How Desalination Works
With drought conditions occurring more frequently and lasting longer, Californians are turning to new and emerging technologies to meet increasing freshwater demands. Ocean water desalination is one of many water supply options being explored both in the San Diego region and across the state. Desalination facilities turn saltwater into drinking water through a process called reverse osmosis, wherein ocean water is passed through porous membranes to remove salt and other minerals. Next, chemicals agents such as coagulants, flocculants, and chlorine are added to the water in order to produce a product safe for human consumption.
The desalination process results in the generation of two substances – drinking-grade freshwater, and a heavily concentrated byproduct called brine. Brine is composed of extracted salt and chemicals and is usually discharged back into the ocean. This is the same technology used to recycle wastewater into drinking water (called “potable reuse”), though potable reuse requires far less energy than desalination, and produces a byproduct that can be beneficially reused as fertilizer, whereas desalination brine has no beneficial applications and is known to be harmful to the marine environment.
While at first glance desalination may seem like a silver bullet solution for a drought-susceptible region, the economic and environmental costs of this water supply are high, and arguably outweigh the benefits in a region that still has more sustainable alternatives to invest in, such as water efficiency improvements and stormwater capture and reuse.
The Economic Costs of Desalination
Though often talked about as a cure-all for San Diego’s water supply insecurity, there are many drawbacks to relying on desalination to supply our region’s water. From an economic standpoint, desalination represents the most expensive water supply currently available. Freshwater generated through ocean water desalinated water costs twice as much as imported water, which is already largely criticized for its costliness to water users. Because existing desalination plants – such as the Carlsbad Desalination Plant, which came online in late 2015 – are not publicly owned, water agencies have entered into binding agreements with facility owners that obligate ratepayers to purchase expensive desalinated water even in wet years when less expensive water is more readily available and desalinated water is not needed to meet freshwater demands. The result is that private companies profit by selling water at the highest possible rate whether the water is needed or not, and San Diegans shoulder the cost.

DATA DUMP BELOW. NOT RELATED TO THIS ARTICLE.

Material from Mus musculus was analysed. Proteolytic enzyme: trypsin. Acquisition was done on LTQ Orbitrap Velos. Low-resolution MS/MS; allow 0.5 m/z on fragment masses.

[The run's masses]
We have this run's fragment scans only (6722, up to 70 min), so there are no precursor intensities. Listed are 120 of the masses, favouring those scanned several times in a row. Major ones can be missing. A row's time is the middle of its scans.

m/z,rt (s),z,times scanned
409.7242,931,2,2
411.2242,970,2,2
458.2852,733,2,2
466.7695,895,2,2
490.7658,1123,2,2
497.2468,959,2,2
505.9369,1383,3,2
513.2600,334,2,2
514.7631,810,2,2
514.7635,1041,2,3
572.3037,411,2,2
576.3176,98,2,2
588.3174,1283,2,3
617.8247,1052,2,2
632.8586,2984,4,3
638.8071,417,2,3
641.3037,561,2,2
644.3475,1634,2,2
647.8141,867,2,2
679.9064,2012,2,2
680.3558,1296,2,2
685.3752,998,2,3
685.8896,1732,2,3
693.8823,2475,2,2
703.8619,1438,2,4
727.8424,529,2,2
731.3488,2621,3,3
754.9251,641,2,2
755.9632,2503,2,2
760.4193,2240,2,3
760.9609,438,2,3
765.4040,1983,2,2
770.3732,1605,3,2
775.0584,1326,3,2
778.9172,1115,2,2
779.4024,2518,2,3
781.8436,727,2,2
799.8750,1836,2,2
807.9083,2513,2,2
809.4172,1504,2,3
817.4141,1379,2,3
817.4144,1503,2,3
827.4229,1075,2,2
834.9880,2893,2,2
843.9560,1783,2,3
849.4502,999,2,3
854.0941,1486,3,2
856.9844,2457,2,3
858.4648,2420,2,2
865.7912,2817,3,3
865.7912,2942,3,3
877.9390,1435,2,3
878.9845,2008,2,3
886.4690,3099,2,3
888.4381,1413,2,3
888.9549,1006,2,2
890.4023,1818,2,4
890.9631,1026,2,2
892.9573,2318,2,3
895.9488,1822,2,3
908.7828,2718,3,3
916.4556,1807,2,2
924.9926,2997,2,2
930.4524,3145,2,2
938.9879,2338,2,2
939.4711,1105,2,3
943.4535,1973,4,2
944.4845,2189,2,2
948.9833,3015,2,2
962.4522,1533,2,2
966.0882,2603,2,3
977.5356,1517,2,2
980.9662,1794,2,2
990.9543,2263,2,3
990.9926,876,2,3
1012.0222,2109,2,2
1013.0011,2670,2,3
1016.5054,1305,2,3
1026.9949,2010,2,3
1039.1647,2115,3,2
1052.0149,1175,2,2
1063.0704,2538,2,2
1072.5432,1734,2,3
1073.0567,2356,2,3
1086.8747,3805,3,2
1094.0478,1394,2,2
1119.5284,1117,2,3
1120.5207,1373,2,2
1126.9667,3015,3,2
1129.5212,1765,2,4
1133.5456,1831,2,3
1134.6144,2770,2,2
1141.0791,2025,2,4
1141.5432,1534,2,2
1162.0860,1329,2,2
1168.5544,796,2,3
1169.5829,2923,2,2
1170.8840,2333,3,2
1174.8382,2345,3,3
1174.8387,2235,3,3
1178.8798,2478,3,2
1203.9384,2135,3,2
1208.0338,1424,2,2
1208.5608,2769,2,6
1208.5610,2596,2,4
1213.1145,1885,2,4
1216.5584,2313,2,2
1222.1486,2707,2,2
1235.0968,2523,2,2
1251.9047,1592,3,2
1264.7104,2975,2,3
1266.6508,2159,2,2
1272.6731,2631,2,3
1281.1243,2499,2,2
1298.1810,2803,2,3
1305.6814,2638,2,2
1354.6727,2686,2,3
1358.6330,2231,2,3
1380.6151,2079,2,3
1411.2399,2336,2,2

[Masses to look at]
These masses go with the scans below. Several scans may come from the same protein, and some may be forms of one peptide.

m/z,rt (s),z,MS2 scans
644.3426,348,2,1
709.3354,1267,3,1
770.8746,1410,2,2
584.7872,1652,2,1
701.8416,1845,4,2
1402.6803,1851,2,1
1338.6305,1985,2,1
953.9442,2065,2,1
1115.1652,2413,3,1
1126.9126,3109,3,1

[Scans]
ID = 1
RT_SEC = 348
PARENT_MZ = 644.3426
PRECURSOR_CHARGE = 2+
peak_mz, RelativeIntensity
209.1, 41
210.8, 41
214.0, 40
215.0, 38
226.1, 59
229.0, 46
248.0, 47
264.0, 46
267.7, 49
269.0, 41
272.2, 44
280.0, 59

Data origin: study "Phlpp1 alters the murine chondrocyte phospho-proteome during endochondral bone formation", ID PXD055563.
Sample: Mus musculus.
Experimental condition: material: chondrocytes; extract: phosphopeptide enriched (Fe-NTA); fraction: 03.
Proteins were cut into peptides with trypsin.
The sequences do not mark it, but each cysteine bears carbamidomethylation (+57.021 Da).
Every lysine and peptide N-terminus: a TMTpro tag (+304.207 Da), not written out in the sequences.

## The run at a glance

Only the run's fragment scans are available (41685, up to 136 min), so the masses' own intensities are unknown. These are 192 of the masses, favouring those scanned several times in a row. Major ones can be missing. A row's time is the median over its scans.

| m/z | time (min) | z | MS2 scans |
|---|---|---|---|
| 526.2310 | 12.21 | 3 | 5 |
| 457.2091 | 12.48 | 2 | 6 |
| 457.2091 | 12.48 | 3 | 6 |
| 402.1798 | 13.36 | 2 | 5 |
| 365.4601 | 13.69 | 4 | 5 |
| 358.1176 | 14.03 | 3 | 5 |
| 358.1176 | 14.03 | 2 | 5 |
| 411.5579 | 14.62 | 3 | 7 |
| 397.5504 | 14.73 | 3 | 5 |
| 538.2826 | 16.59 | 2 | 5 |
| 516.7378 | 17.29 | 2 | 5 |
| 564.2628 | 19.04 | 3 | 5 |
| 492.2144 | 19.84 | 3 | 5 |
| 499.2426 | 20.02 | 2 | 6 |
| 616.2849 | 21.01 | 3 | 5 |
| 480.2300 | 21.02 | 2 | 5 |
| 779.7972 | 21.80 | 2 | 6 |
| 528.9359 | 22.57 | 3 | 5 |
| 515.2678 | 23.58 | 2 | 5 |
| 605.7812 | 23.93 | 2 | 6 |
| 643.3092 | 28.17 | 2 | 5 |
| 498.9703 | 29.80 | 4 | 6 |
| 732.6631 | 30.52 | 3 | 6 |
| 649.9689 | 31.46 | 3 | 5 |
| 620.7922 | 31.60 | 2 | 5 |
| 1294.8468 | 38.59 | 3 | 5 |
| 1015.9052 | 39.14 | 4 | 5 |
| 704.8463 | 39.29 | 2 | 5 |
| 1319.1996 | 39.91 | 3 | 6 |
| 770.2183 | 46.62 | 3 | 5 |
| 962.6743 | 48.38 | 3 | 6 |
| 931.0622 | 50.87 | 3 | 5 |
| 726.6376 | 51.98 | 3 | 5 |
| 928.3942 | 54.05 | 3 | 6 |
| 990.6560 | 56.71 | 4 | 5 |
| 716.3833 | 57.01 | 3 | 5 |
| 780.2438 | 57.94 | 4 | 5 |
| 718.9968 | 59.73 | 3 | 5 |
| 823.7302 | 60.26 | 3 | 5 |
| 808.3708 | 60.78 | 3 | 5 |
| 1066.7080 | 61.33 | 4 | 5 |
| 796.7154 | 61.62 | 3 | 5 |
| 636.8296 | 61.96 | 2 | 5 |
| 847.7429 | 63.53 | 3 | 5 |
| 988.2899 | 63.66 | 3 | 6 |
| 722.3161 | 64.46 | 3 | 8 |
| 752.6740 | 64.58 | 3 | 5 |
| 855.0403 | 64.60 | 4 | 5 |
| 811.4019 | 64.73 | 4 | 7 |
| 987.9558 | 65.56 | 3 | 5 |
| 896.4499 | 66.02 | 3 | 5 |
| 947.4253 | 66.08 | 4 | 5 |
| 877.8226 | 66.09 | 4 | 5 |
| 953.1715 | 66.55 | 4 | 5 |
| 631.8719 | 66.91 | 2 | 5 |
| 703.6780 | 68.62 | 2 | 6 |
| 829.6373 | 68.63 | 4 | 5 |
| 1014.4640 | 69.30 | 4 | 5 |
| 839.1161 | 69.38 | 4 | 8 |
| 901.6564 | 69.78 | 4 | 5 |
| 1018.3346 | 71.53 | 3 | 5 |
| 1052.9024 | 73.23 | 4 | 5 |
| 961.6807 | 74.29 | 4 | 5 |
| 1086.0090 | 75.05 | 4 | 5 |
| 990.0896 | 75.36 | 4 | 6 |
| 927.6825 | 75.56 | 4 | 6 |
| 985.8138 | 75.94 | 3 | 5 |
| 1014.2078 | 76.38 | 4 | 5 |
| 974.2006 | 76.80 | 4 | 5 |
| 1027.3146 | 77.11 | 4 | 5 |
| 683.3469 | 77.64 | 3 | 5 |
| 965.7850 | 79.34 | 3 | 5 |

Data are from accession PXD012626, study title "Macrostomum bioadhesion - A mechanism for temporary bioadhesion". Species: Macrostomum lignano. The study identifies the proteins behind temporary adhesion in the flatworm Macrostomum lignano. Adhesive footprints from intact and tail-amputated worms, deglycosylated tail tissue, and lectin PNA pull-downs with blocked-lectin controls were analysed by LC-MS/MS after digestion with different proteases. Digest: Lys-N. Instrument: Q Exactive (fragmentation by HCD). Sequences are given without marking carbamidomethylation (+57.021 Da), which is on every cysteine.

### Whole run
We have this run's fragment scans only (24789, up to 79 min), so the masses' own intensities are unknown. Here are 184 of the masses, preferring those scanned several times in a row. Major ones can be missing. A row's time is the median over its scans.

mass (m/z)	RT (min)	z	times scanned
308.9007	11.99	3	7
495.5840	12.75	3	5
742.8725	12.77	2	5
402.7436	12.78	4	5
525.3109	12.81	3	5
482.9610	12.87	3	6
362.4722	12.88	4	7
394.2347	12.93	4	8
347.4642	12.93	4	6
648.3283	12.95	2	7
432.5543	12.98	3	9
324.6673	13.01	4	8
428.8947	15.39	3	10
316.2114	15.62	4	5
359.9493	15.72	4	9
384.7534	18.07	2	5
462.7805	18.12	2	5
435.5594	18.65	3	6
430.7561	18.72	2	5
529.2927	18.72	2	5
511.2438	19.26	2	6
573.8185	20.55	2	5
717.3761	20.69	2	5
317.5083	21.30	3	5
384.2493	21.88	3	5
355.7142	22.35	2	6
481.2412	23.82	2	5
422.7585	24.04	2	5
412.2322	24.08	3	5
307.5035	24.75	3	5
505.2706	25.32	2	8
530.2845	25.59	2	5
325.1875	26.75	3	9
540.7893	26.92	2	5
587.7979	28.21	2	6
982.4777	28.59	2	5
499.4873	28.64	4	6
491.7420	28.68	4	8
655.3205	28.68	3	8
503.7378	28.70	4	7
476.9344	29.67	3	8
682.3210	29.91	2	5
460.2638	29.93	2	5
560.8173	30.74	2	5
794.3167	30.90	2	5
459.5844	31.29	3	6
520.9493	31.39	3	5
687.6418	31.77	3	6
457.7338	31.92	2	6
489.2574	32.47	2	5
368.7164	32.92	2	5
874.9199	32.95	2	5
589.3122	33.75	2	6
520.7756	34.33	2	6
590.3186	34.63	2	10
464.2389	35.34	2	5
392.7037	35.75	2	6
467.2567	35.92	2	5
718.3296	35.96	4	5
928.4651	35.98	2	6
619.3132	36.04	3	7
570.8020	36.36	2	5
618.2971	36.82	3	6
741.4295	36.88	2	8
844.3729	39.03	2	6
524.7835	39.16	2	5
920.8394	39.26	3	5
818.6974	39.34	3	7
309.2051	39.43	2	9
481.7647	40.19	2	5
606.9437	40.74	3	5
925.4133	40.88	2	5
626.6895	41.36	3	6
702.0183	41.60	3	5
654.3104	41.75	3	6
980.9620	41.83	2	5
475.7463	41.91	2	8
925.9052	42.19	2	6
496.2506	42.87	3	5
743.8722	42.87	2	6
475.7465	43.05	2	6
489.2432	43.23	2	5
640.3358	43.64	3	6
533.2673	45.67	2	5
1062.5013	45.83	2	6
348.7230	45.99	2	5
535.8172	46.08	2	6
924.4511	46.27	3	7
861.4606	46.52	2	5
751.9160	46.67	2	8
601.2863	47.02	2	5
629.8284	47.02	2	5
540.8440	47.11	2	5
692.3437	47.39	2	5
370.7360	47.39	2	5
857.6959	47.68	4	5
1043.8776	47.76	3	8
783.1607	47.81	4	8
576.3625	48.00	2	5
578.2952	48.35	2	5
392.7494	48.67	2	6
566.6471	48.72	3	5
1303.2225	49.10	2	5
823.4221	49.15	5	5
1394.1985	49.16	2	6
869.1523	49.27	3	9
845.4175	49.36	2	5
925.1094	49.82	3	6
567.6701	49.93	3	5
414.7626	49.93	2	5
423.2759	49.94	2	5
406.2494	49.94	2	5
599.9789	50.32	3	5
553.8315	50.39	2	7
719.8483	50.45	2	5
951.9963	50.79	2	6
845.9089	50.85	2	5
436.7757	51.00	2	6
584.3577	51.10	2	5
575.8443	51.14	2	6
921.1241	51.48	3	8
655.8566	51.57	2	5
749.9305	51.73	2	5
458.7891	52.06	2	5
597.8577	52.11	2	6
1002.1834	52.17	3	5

The Environmental Costs of Desalination
In addition to being the most expensive water supply available, desalination is also associated with myriad environmental costs. The desalination process is extremely energy intensive. Desalination uses three times more energy than wastewater recycling, meaning it contributes more greenhouse gasses to the environment than any other local water supply option, such as potable reuse and stormwater capture. The relationship between energy use and water supply is known as the “water-energy-nexus.” An understanding of the the amount of energy consumed to extract, purify, treat, deliver, and dispose of water is essential to lessening negative climate impacts of water-supply development. The California Energy Commission has estimated that nearly one-fifth of all power generated in California goes to water-related uses. Desalination, with its extremely high energy-to-water ratio, further exacerbates greenhouse gas emissions and climate change when compared to other water supply options for San Diego.
In addition to the environmental implications of high energy use, desalination also negatively impacts San Diego’s ocean environment and marine wildlife. Because desalination often relies on open ocean seawater intakes, nearby marine life is at risk of being injured or killed through impingement (the trapping of marine organisms against intake screens) or entrainment (the passing of smaller organisms through intake screens and into the treatment facility). At the other end of the desalination process, chemical-laden brine is discharged back into the ocean. This waste product pollutes ocean environments near desalination outfalls, and can create ocean “dead zones.”